Tuesday, November 13, 2012

Stanford team wins $20K for algorithm aimed at Lou Gehrig's disease drug trials

Lester Mackey.
A team from Stanford University won $20,000 for its work with algorithms that could reduce the number of Lou Gehrig’s Disease patients needed in clinical trials.Lester Mackey, a postdoctoral candidate in mathematics and statistics at Stanford, and Lilly Fang, a recent juris doctor and master’s degree recipient, won the award from Prize4Life, a Cambridge, Mass.-based nonprofit organization set up to accelerate the discovery of treatments and a cure for Lou Gehrig’s disease, or amyotrophic lateral sclerosis.

Pearl Therapeutics grabs $65M in VC funding, moves COPD drug toward Phase III trials

Its main competition is seeking approval of a treatment for the lung disease COPD, but the leaders of Pearl Therapeutics Inc., and investors who just ponied up $65 million to push the company’s own COPD drug into Phase III trials, are unbowed.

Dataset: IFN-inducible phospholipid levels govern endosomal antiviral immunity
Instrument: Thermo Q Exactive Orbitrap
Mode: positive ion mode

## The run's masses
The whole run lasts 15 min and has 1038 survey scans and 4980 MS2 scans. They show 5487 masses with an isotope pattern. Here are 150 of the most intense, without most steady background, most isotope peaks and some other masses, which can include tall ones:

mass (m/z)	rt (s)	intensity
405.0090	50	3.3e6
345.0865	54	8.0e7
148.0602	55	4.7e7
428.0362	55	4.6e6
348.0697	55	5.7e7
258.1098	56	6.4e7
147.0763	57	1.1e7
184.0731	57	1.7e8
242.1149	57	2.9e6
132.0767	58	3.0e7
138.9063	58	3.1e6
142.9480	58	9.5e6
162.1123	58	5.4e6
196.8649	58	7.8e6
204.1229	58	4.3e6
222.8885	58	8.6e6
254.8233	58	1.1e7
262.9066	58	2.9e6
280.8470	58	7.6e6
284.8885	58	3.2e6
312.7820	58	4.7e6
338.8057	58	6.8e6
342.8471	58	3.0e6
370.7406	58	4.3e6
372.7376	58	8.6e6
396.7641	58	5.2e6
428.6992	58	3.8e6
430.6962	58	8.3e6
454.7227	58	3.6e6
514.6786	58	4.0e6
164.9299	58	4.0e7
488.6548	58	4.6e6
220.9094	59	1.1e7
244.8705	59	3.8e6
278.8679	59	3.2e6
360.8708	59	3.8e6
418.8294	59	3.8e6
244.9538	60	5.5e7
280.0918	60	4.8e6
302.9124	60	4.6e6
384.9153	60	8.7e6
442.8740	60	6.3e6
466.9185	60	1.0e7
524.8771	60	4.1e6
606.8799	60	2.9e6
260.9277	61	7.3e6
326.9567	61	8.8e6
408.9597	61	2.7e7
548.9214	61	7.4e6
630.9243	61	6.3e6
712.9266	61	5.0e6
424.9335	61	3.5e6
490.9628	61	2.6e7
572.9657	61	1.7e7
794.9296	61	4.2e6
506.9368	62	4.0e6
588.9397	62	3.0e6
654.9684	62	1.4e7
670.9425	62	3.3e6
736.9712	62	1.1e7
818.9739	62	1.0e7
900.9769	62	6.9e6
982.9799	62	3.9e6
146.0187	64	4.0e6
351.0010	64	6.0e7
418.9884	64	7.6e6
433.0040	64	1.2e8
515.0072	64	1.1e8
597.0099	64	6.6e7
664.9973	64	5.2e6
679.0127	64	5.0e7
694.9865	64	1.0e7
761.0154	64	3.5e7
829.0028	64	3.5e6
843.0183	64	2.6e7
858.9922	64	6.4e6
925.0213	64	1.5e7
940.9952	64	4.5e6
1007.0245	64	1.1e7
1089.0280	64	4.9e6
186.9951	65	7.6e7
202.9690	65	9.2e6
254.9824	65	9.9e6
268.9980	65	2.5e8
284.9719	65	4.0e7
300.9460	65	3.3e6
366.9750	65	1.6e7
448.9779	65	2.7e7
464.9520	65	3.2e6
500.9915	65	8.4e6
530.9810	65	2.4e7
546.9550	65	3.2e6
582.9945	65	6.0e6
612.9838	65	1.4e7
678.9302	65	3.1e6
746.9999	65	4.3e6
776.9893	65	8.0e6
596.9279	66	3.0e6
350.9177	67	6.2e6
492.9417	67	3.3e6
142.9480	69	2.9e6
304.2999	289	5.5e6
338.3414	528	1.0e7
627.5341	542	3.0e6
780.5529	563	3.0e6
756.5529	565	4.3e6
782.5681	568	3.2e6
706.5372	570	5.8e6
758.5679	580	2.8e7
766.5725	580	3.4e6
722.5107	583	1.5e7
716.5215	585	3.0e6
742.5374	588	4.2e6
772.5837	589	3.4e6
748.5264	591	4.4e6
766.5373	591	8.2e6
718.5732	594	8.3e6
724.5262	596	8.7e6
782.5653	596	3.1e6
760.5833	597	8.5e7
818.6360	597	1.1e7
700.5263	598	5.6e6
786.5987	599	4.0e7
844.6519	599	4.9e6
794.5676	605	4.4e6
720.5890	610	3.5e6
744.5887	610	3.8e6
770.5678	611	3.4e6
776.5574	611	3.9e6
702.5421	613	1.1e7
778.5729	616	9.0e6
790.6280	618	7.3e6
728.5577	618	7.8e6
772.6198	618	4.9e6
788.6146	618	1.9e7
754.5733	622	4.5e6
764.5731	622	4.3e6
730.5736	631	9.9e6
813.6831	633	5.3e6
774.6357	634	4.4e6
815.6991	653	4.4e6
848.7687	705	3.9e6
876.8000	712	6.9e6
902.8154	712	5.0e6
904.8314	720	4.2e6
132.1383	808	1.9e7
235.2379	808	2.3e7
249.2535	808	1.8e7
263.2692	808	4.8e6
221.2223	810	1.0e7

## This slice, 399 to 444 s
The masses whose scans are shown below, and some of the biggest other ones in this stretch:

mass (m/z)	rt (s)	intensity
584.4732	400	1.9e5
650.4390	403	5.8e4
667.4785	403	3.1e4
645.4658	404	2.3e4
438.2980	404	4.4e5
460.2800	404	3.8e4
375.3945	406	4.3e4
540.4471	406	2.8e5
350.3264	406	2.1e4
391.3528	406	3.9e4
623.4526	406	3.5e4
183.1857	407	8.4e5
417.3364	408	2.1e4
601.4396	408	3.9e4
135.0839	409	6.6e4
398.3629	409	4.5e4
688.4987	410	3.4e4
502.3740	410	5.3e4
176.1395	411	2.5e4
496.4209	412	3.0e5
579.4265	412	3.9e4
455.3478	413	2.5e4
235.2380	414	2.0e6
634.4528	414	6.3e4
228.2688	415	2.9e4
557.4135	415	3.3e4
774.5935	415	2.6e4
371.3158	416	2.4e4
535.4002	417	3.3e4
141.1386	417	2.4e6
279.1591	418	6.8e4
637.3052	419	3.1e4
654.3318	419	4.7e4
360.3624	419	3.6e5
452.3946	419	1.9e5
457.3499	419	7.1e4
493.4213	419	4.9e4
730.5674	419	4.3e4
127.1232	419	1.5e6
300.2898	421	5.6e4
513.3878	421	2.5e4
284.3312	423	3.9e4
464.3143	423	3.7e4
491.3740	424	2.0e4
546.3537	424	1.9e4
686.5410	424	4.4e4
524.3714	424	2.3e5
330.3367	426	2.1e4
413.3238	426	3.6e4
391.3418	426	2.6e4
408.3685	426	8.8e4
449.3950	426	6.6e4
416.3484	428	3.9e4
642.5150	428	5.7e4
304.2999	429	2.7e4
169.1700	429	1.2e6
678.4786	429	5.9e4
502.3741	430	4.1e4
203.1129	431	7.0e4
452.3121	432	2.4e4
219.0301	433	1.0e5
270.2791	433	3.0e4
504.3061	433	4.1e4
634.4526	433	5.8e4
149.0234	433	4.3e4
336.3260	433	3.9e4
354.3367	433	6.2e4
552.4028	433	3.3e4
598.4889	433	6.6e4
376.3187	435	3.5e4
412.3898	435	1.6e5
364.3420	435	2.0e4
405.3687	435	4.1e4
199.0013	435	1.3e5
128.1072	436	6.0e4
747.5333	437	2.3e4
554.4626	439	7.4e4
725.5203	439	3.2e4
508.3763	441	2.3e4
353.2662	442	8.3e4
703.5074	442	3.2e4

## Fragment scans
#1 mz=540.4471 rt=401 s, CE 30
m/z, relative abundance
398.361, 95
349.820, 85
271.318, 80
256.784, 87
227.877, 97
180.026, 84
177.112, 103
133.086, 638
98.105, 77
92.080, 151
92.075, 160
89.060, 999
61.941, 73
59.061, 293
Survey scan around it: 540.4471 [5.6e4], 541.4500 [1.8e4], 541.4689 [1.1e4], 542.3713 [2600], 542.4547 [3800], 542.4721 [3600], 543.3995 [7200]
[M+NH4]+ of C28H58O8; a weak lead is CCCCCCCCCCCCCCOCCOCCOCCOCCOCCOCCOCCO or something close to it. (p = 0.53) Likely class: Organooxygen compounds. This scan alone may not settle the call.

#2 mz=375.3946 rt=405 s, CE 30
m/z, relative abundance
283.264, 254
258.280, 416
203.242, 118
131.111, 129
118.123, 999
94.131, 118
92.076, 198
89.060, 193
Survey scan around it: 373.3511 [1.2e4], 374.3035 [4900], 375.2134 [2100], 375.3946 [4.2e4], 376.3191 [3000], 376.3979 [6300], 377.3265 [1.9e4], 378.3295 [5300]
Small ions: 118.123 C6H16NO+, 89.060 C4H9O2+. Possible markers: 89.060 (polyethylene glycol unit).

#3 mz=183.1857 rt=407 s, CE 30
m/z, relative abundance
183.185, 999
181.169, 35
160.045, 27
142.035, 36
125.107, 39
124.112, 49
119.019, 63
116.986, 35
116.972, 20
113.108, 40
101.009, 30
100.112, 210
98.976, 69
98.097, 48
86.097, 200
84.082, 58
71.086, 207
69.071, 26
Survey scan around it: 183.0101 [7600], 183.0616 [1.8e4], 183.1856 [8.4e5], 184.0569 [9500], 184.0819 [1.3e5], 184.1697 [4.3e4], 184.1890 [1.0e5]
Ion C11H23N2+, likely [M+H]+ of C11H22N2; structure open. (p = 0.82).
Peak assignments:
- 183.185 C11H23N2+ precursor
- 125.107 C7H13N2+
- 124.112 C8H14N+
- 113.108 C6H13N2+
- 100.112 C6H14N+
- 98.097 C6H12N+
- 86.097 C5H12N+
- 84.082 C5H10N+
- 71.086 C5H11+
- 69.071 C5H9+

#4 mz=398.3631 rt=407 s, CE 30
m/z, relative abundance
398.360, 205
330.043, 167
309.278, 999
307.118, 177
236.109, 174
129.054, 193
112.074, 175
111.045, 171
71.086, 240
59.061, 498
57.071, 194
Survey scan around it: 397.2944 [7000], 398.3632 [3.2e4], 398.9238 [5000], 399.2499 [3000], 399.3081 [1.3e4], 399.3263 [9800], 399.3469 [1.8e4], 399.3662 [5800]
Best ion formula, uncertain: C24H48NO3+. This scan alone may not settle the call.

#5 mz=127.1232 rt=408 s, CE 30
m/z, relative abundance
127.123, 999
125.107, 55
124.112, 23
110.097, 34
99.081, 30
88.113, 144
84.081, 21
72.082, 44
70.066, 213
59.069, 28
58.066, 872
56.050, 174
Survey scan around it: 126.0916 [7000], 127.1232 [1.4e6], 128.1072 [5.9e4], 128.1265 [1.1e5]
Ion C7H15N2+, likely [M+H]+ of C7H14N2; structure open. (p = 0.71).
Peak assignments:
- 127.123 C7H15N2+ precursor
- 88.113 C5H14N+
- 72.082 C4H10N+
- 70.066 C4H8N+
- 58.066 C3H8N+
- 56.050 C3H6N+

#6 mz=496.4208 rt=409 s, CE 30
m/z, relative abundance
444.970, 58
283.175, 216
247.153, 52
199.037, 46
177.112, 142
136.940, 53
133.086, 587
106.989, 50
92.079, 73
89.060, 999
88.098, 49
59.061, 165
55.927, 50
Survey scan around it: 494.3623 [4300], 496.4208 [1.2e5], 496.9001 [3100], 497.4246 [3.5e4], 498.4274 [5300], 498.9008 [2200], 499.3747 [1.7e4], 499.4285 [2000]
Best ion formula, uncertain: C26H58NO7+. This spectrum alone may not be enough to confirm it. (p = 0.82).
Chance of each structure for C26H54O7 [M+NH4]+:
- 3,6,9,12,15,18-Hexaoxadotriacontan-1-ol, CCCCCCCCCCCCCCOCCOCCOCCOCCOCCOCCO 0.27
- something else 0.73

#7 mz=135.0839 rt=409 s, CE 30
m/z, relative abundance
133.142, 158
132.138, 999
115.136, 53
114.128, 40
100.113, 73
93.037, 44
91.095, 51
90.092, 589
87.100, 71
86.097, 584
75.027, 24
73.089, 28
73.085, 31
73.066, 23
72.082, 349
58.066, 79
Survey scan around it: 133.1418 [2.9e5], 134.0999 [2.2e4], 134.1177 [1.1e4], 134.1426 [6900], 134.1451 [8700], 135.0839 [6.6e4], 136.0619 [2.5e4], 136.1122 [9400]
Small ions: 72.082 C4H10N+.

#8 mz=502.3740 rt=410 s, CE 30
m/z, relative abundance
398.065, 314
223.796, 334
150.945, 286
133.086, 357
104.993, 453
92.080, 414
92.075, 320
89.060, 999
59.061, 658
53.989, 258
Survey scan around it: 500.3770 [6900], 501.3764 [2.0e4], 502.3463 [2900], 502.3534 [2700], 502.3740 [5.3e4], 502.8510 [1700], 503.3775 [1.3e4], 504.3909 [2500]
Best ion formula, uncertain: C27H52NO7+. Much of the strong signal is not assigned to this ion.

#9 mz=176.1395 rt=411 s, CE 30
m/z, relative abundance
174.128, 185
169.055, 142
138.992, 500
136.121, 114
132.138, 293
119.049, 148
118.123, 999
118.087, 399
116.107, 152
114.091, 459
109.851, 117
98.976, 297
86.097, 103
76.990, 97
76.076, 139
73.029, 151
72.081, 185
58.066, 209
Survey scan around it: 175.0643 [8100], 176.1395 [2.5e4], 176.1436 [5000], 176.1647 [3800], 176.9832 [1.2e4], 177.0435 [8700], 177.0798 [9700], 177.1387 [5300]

Redwood City-based Pearl said Tuesday that current investors 5AM Ventures, Clarus Ventures and New Leaf Venture Partners participated in the Series D round led by Vatera Healthcare Partners.
Pearl will use the cash to start a Phase III program for its lead drug candidate, PT-003, for patients with chronic obstructive pulmonary disorder. That treatment is a combination of glycopyrrolate, which is a long-acting muscarinic antagonist, or LAMA, and formoterol fumarate, a long-acting beta-2 agonist, or LABA.

Monday, November 12, 2012

Nation's HIV research general Tony Fauci: Cure in 'discovery phase'

Dr. Tony Fauci.
As director of the National Institute of Allergy and Infectious Diseases for the past 28 years, Tony Fauci has seen the fight against the AIDS virus travel from only a hope for treatment to serious talk of a cure.
But, Fauci warned, an AIDS cure still is only in the discovery phase.
Speaking last week, as he keynoted the Centers for AIDS Research's national scientific symposium at the University of California, San Francisco's Mission Bay campus, Fauci said there are several avenues for fighting HIV but patients must follow treatments for those treatments to be effective. That includes Truvada, from Foster City-based Gilead Sciences Inc (NASDAQ: GILD)., that was recently approved for pre-exposure prophylaxis, or PrEP.